Note that the whole process depicted can be thought of as happening in an instant of Planck time. An increase in ‘residence time’ for some arbitrary reified quantity of energy is not required. What processes of thermalization or inter-conversion of forms of energy within the boxes and how long it takes is irrelevant, the diagram depicts it over time with different rates simply so that there is time to count the ‘balls/quanta of energy.
    When ‘residence time’ is invoked in explaining the GHE it is a virtual quantity intended to make it easier to imagine how an energy imbalance can develop, not a real measurable time.

    This is why the speculation that different ‘residence times’ at the poles and the tropics have an effect, is a category error or conceptual misunderstanding of the underlying process.
    And why your continued insistence that it has some sort of relevance when you are shown how that is wrong, makes you look like the Black Knight insisting “Tis but a scratch…”

  343. Snape says:

    Hi izen
    Love your animations!

    I was using photons in a non – literal way to try and explain my idea. It kept being taken literally, so out of frustration I sarcastically wrote what you have in quotes.
    Maybe you’re right, though, I’m just a persistent fool like the Black Knight.

    Are you ok with this?
    Lay a hose in a straight line across a 10 by 10 meter square of icy cold pavement. Hot water is flowing through the hose at 1 meter/second, so any given molecule of water will reside within the square for 10 seconds. The cold pavement is obviously warmer where the hose is lying on top.

    Now wind 40 meters of hose through the square instead of the original 10 meters. Any given water molecule will consequently spend 40 seconds flowing within the square. A four fold increase in residence time.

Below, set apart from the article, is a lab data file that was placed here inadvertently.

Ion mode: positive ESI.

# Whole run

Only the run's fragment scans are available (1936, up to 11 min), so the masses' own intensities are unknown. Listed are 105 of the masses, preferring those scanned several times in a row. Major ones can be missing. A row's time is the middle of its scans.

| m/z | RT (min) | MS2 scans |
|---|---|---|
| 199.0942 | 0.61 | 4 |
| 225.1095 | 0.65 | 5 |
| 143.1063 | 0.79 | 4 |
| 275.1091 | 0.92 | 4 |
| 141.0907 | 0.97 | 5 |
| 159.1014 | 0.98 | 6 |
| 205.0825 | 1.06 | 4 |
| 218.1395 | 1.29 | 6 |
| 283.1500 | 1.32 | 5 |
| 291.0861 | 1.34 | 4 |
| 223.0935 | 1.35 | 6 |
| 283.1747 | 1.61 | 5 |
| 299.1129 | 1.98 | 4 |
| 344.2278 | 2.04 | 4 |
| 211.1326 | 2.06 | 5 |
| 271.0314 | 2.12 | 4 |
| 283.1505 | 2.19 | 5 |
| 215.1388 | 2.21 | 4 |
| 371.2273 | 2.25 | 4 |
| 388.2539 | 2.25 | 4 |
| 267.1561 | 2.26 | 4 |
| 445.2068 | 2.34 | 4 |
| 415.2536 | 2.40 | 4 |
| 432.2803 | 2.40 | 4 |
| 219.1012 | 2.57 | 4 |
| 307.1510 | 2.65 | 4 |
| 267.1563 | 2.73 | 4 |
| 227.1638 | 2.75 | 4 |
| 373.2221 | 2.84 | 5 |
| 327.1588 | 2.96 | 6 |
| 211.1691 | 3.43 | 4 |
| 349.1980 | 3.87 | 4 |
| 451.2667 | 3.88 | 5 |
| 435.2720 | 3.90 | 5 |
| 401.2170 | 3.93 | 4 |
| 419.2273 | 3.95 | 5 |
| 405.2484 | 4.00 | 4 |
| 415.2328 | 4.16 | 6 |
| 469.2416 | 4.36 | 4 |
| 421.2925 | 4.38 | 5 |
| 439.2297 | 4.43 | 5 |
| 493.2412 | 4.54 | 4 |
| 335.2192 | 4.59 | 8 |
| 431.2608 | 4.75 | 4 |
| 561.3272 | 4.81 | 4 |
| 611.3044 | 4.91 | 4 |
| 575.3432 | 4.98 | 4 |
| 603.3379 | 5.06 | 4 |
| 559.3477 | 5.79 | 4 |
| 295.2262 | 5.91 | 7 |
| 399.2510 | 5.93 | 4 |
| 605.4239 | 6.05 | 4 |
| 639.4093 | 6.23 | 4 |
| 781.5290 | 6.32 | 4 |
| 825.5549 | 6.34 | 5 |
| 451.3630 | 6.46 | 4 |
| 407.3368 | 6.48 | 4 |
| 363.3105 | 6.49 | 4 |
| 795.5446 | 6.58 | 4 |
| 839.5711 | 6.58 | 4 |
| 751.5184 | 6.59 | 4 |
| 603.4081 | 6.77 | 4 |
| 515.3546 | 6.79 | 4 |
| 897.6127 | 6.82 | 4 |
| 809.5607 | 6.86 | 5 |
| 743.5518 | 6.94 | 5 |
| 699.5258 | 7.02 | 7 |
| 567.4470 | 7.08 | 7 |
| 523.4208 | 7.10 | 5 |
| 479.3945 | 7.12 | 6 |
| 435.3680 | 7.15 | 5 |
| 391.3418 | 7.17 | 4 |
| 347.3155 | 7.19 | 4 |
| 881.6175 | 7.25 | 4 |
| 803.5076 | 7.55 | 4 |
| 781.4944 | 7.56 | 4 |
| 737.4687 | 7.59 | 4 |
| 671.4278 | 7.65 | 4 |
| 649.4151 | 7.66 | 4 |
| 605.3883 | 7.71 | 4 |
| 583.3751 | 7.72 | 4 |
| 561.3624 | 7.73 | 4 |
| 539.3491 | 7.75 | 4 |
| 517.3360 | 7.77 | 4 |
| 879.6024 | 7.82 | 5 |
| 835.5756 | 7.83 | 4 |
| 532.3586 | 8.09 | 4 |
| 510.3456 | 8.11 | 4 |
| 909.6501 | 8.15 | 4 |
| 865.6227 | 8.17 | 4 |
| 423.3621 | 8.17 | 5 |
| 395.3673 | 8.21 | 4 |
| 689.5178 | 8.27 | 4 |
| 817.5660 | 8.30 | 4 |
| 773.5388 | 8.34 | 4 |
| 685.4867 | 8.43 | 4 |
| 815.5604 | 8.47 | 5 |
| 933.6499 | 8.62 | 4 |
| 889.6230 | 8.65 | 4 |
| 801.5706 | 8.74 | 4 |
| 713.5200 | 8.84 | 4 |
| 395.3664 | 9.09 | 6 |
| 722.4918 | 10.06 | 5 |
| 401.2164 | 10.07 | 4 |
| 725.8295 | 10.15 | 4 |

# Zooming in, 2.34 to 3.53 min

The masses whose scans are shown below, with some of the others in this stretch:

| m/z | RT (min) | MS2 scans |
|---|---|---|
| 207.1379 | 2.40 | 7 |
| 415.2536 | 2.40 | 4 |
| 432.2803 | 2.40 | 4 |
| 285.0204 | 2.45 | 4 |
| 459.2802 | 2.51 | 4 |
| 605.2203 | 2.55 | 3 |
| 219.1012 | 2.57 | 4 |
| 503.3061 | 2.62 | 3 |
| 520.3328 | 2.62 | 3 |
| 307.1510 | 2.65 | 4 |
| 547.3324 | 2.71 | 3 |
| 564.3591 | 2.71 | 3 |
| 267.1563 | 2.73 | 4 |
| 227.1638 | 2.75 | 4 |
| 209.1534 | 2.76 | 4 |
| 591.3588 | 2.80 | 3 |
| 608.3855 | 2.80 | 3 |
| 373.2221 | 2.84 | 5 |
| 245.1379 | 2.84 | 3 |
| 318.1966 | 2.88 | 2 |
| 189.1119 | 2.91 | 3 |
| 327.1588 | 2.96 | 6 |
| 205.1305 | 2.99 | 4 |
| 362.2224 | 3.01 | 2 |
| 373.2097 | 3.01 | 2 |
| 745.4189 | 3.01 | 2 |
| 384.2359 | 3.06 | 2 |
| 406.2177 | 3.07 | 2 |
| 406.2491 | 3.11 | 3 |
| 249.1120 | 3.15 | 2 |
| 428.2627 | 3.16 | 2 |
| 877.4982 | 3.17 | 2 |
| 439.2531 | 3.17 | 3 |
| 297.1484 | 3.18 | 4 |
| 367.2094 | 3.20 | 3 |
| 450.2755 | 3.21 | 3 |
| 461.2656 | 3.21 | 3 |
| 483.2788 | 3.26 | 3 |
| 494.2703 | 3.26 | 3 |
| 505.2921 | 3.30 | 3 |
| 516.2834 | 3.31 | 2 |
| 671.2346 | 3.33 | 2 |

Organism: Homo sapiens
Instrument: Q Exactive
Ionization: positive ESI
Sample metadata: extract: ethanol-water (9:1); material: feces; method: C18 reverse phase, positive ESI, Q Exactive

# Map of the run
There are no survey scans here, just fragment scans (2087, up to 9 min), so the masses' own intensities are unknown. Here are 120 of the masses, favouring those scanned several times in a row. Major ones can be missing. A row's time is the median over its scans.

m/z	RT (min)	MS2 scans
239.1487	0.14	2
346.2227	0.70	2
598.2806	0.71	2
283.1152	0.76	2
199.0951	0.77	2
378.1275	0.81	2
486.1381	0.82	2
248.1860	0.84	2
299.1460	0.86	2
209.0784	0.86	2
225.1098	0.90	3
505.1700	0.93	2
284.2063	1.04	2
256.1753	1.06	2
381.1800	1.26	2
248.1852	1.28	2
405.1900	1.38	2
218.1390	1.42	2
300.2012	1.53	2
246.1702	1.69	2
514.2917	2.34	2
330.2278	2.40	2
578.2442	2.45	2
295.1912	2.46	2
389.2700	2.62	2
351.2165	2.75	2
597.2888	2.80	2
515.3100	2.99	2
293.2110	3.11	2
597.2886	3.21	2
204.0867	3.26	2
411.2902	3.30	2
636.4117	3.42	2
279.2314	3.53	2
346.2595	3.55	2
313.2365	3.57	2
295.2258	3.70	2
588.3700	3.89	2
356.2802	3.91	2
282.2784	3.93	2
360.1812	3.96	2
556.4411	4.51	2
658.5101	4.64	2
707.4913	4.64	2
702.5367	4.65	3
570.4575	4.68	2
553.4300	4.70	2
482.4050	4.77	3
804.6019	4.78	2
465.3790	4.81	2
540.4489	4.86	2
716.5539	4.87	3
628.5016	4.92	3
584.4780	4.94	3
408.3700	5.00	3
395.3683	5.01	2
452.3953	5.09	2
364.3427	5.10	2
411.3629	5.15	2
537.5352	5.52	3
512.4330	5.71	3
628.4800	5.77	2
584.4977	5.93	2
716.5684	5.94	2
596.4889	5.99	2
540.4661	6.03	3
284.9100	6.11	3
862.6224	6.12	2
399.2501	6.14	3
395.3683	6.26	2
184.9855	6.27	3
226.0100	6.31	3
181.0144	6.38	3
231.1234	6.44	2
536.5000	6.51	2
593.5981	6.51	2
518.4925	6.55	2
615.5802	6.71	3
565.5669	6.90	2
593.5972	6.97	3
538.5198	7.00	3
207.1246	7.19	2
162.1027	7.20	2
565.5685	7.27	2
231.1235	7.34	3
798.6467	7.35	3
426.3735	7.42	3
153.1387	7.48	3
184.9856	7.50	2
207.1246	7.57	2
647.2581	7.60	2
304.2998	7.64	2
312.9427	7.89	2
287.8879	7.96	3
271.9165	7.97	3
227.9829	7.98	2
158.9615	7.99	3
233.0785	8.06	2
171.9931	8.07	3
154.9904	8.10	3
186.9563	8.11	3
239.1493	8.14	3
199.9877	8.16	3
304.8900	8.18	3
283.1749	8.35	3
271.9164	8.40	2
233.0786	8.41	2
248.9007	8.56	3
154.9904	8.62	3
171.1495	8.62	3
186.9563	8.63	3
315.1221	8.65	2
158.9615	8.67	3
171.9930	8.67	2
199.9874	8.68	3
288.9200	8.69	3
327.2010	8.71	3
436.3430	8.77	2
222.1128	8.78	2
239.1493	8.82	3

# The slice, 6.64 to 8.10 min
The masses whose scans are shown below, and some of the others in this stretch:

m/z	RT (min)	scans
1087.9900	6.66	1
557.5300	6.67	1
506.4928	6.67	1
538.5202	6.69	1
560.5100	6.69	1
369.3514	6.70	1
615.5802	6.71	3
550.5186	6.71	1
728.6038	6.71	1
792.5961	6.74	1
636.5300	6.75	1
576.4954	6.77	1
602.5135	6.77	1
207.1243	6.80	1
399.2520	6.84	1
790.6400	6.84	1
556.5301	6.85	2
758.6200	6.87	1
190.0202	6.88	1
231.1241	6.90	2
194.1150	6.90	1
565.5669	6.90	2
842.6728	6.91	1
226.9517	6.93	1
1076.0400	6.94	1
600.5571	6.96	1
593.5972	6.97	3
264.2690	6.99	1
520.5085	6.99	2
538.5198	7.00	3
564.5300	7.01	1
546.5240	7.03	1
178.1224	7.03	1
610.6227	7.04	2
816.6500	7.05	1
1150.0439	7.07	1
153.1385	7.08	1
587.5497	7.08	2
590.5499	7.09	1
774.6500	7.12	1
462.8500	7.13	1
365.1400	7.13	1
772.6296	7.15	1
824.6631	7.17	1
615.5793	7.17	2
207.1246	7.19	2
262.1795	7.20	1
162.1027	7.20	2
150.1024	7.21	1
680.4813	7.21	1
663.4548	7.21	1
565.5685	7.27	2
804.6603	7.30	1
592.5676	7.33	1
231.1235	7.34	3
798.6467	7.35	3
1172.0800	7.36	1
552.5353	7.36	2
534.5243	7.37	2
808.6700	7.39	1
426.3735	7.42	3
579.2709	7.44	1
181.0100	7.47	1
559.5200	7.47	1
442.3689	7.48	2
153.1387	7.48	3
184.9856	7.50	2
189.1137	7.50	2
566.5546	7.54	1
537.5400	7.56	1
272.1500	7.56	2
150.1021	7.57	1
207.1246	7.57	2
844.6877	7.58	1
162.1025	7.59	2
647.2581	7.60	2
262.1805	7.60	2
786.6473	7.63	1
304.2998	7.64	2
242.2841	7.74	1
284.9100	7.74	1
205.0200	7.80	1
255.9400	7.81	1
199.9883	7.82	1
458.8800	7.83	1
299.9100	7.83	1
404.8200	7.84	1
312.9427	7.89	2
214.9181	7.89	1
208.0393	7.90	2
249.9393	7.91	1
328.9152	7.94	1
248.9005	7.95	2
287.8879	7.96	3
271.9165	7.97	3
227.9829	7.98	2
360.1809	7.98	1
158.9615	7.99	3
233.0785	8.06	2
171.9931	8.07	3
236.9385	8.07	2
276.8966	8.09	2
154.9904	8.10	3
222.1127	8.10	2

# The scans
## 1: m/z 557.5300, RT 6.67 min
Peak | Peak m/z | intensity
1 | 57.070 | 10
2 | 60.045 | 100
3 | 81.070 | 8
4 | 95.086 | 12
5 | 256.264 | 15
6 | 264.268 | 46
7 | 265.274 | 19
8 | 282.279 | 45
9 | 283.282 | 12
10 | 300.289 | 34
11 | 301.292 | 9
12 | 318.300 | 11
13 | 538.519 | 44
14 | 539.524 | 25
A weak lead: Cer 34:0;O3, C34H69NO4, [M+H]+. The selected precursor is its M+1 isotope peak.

Also, a four fold increase in surface area of hose warming the pavement. Notice the rate of flow through the hose never changed!

    The point being, the increased warming and increased residence time were inextricable. One couldn’t have happened independent of the other.

    This is how I see things WRT the atmosphere. A stronger GHE = longer residence time. One cannot happen independent of the other.

  344. izen says:

    @-Snape
    “Are you ok with this?
    Lay a hose in a straight line across a 10 by 10 meter square of icy cold pavement. …”

    Almost, but you still have a sequential version of the energy travelling through the system.

    Instead think of the hose delivering water into a 10 by 10 box with one low side that allows the water to flow out in a nice little waterfall. The inflow speed, (but not amount) causes turbulent mixing in the box.
    Now raise the low side by a couple of centimetres. The water in the box gets deeper, but the flow in and out stays the same. However it makes no real sense to claim that any ‘bit’ of water spends longer in the box and that is why the water is deeper.
    (maybe I should animate it …!)

  345. izen says:

    @-Snape

    Perhaps the conceptual metaphor could be improved by replacing the hose with water delivered by continuous rainfall.
    When the outlet is raised, does it make any sense to claim the water in the box got deeper because each raindrop spent longer in the box ?

  346. Apologies, I’m away on holiday, so haven’t been following this as closely as I should have.

    Snape,
    You can’t really regard energy as having some residence time in the same was that you can discrete particles. It’s true that electromagnetic radiation can be in the form of energy packets (photons) but this energy packet is not fixed. As others have pointed out, as these photons interact with matter, energy is conserved, but the form of enegy changes. It ultimately becomes thermalised, and there is no way to track the origin of some amount of energy.